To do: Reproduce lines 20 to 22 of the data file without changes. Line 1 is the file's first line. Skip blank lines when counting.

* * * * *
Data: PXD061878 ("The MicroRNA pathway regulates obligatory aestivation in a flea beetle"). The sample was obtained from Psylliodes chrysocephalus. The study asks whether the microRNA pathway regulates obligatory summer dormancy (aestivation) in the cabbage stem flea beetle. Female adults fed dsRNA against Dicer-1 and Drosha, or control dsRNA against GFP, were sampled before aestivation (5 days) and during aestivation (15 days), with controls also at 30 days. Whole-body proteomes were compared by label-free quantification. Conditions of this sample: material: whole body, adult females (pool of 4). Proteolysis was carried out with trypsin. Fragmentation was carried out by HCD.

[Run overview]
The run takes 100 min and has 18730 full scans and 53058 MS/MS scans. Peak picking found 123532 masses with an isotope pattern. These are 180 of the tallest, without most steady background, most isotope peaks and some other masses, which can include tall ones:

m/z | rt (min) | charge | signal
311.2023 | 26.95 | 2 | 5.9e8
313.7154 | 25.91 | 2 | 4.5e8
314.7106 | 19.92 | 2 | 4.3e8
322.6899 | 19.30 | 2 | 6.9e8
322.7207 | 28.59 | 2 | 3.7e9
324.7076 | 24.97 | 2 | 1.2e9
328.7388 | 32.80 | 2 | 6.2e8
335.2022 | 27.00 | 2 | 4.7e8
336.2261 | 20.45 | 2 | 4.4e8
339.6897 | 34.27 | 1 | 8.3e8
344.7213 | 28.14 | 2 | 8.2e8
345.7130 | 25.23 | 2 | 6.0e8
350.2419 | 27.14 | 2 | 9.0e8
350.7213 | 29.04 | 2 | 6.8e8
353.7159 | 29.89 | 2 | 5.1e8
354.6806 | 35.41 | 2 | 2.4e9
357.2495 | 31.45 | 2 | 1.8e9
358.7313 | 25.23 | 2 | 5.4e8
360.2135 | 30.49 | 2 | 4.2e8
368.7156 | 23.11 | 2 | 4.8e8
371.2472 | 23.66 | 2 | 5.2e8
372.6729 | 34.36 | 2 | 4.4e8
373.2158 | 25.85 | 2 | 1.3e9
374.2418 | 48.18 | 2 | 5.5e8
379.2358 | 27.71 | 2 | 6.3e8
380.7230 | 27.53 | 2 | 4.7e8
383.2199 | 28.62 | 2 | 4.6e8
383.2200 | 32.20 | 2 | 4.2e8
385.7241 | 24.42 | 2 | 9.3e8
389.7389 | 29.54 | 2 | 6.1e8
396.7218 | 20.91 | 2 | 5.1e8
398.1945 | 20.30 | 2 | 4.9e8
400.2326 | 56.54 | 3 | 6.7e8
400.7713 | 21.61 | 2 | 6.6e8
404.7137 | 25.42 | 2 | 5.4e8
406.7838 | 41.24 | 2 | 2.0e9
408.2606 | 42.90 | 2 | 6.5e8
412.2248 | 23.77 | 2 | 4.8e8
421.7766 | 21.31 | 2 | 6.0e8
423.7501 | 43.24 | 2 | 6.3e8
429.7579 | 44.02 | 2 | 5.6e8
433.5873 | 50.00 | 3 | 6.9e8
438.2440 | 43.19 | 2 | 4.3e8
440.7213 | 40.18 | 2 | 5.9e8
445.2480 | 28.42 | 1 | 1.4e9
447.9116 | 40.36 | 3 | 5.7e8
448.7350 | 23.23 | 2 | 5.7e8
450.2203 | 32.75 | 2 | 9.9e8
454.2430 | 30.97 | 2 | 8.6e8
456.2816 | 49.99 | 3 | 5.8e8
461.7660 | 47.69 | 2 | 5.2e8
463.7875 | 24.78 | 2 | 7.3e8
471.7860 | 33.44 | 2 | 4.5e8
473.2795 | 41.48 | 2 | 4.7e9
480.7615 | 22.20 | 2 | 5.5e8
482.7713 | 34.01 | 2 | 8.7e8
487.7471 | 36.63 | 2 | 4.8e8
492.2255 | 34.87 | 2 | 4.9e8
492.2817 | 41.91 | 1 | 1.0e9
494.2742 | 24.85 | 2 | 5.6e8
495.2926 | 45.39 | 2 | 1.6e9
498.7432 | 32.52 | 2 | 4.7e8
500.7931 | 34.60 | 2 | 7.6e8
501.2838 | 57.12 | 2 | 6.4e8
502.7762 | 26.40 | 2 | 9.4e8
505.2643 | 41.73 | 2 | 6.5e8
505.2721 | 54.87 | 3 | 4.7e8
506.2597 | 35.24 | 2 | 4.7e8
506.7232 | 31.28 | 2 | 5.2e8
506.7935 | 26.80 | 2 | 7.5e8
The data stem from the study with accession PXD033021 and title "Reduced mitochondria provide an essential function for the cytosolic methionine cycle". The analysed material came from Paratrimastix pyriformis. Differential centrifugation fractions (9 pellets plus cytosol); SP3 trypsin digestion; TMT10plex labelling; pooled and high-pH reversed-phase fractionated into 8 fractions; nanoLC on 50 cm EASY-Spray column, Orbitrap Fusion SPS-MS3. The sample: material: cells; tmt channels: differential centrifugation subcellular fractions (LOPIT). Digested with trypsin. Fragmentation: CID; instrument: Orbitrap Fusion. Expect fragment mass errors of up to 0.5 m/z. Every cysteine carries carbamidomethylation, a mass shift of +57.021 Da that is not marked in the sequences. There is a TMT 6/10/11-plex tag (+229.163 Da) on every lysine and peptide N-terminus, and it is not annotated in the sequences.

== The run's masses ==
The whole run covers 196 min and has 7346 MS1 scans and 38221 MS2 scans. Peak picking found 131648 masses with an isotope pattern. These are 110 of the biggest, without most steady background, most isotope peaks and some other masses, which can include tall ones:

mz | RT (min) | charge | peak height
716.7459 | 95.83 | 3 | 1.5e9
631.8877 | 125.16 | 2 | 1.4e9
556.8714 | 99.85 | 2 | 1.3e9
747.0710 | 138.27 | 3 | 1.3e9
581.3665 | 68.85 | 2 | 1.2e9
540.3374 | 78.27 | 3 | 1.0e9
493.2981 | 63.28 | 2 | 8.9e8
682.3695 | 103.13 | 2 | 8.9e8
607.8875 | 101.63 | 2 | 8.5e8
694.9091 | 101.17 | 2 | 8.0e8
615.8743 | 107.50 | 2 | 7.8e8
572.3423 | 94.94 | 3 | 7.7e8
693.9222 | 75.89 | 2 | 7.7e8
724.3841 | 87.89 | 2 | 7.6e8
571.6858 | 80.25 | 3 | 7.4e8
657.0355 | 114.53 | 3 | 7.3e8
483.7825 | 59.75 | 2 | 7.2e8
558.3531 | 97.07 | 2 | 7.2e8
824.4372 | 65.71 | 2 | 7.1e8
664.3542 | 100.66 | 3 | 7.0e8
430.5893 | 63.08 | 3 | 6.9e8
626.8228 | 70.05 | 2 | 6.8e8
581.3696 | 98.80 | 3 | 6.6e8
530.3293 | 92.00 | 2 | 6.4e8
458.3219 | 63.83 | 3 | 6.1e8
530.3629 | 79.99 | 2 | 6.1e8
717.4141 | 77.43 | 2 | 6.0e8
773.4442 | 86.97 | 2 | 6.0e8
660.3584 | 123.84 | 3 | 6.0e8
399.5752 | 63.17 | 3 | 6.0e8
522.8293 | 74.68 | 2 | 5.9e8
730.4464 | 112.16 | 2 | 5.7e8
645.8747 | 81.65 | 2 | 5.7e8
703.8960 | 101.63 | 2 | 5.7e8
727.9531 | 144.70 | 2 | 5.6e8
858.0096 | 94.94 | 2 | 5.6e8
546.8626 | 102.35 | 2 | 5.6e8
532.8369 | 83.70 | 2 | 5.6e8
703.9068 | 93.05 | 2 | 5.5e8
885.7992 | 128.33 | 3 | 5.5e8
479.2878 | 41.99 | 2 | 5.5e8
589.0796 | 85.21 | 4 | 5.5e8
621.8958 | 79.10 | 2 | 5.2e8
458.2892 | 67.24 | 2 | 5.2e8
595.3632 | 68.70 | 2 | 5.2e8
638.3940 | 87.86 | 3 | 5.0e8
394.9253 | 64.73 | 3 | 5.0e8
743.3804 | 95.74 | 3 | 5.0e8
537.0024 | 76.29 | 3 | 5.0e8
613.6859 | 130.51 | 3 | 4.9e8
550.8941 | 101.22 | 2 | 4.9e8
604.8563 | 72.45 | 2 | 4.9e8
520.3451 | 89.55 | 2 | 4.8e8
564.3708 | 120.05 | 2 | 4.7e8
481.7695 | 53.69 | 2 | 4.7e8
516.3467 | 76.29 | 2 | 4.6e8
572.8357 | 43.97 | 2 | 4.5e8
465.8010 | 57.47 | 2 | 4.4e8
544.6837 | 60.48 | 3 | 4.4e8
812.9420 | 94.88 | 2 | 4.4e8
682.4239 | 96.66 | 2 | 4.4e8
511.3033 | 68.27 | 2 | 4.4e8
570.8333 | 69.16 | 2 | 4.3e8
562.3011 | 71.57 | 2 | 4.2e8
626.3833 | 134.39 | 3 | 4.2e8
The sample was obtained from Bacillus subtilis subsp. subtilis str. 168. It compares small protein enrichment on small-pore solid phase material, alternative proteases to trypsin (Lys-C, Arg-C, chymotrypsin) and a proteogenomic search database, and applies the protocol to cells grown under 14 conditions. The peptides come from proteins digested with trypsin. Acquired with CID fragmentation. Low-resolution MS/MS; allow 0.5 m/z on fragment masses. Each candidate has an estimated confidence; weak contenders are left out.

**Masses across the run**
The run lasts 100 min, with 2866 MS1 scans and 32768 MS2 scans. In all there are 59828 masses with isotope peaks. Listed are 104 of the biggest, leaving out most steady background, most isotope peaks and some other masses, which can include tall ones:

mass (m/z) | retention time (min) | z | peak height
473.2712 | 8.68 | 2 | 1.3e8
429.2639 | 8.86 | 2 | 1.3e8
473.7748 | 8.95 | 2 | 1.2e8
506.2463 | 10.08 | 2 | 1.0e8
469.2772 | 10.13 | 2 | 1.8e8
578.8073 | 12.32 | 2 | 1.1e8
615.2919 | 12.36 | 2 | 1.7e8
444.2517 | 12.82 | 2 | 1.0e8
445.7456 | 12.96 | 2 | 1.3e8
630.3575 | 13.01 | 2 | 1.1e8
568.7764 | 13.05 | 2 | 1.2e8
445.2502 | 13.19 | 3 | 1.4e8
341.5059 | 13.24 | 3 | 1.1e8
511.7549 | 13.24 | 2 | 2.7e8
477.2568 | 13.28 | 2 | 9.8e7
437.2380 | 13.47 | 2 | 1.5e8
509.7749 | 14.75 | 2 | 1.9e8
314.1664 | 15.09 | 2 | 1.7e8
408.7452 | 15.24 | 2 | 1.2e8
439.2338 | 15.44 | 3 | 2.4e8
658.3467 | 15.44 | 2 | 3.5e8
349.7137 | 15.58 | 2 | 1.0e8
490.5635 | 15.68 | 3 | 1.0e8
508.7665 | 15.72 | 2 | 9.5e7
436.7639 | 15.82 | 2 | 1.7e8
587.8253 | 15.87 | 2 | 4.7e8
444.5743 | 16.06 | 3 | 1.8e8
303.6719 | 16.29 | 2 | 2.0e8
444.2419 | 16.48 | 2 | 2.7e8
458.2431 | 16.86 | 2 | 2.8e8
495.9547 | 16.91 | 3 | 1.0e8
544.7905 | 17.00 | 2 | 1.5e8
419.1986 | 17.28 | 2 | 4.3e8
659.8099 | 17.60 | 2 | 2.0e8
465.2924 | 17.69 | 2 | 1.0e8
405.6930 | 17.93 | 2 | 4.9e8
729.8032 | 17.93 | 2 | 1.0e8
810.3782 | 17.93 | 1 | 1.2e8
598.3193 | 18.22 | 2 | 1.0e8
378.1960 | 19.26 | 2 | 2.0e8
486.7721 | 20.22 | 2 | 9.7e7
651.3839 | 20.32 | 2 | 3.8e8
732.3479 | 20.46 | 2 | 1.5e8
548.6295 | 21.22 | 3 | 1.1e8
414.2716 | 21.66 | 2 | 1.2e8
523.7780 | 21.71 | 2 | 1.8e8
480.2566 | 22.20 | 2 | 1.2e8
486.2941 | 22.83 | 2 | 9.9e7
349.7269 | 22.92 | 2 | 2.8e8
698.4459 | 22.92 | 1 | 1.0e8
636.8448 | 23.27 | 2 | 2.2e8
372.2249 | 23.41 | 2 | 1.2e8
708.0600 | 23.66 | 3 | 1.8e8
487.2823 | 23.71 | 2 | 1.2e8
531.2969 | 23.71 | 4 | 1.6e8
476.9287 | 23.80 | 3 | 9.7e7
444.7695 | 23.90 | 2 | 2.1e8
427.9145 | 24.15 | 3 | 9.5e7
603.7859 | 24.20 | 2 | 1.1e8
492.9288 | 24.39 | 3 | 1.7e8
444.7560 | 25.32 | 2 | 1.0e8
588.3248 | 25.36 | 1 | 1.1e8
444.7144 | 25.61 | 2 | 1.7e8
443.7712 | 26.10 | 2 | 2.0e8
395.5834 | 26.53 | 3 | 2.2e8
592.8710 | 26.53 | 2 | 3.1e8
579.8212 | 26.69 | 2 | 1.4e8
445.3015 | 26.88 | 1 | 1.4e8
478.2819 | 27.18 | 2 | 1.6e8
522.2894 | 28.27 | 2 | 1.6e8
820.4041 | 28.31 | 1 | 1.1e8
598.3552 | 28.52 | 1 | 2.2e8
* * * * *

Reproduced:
354.6806 | 35.41 | 2 | 2.4e9
357.2495 | 31.45 | 2 | 1.8e9
358.7313 | 25.23 | 2 | 5.4e8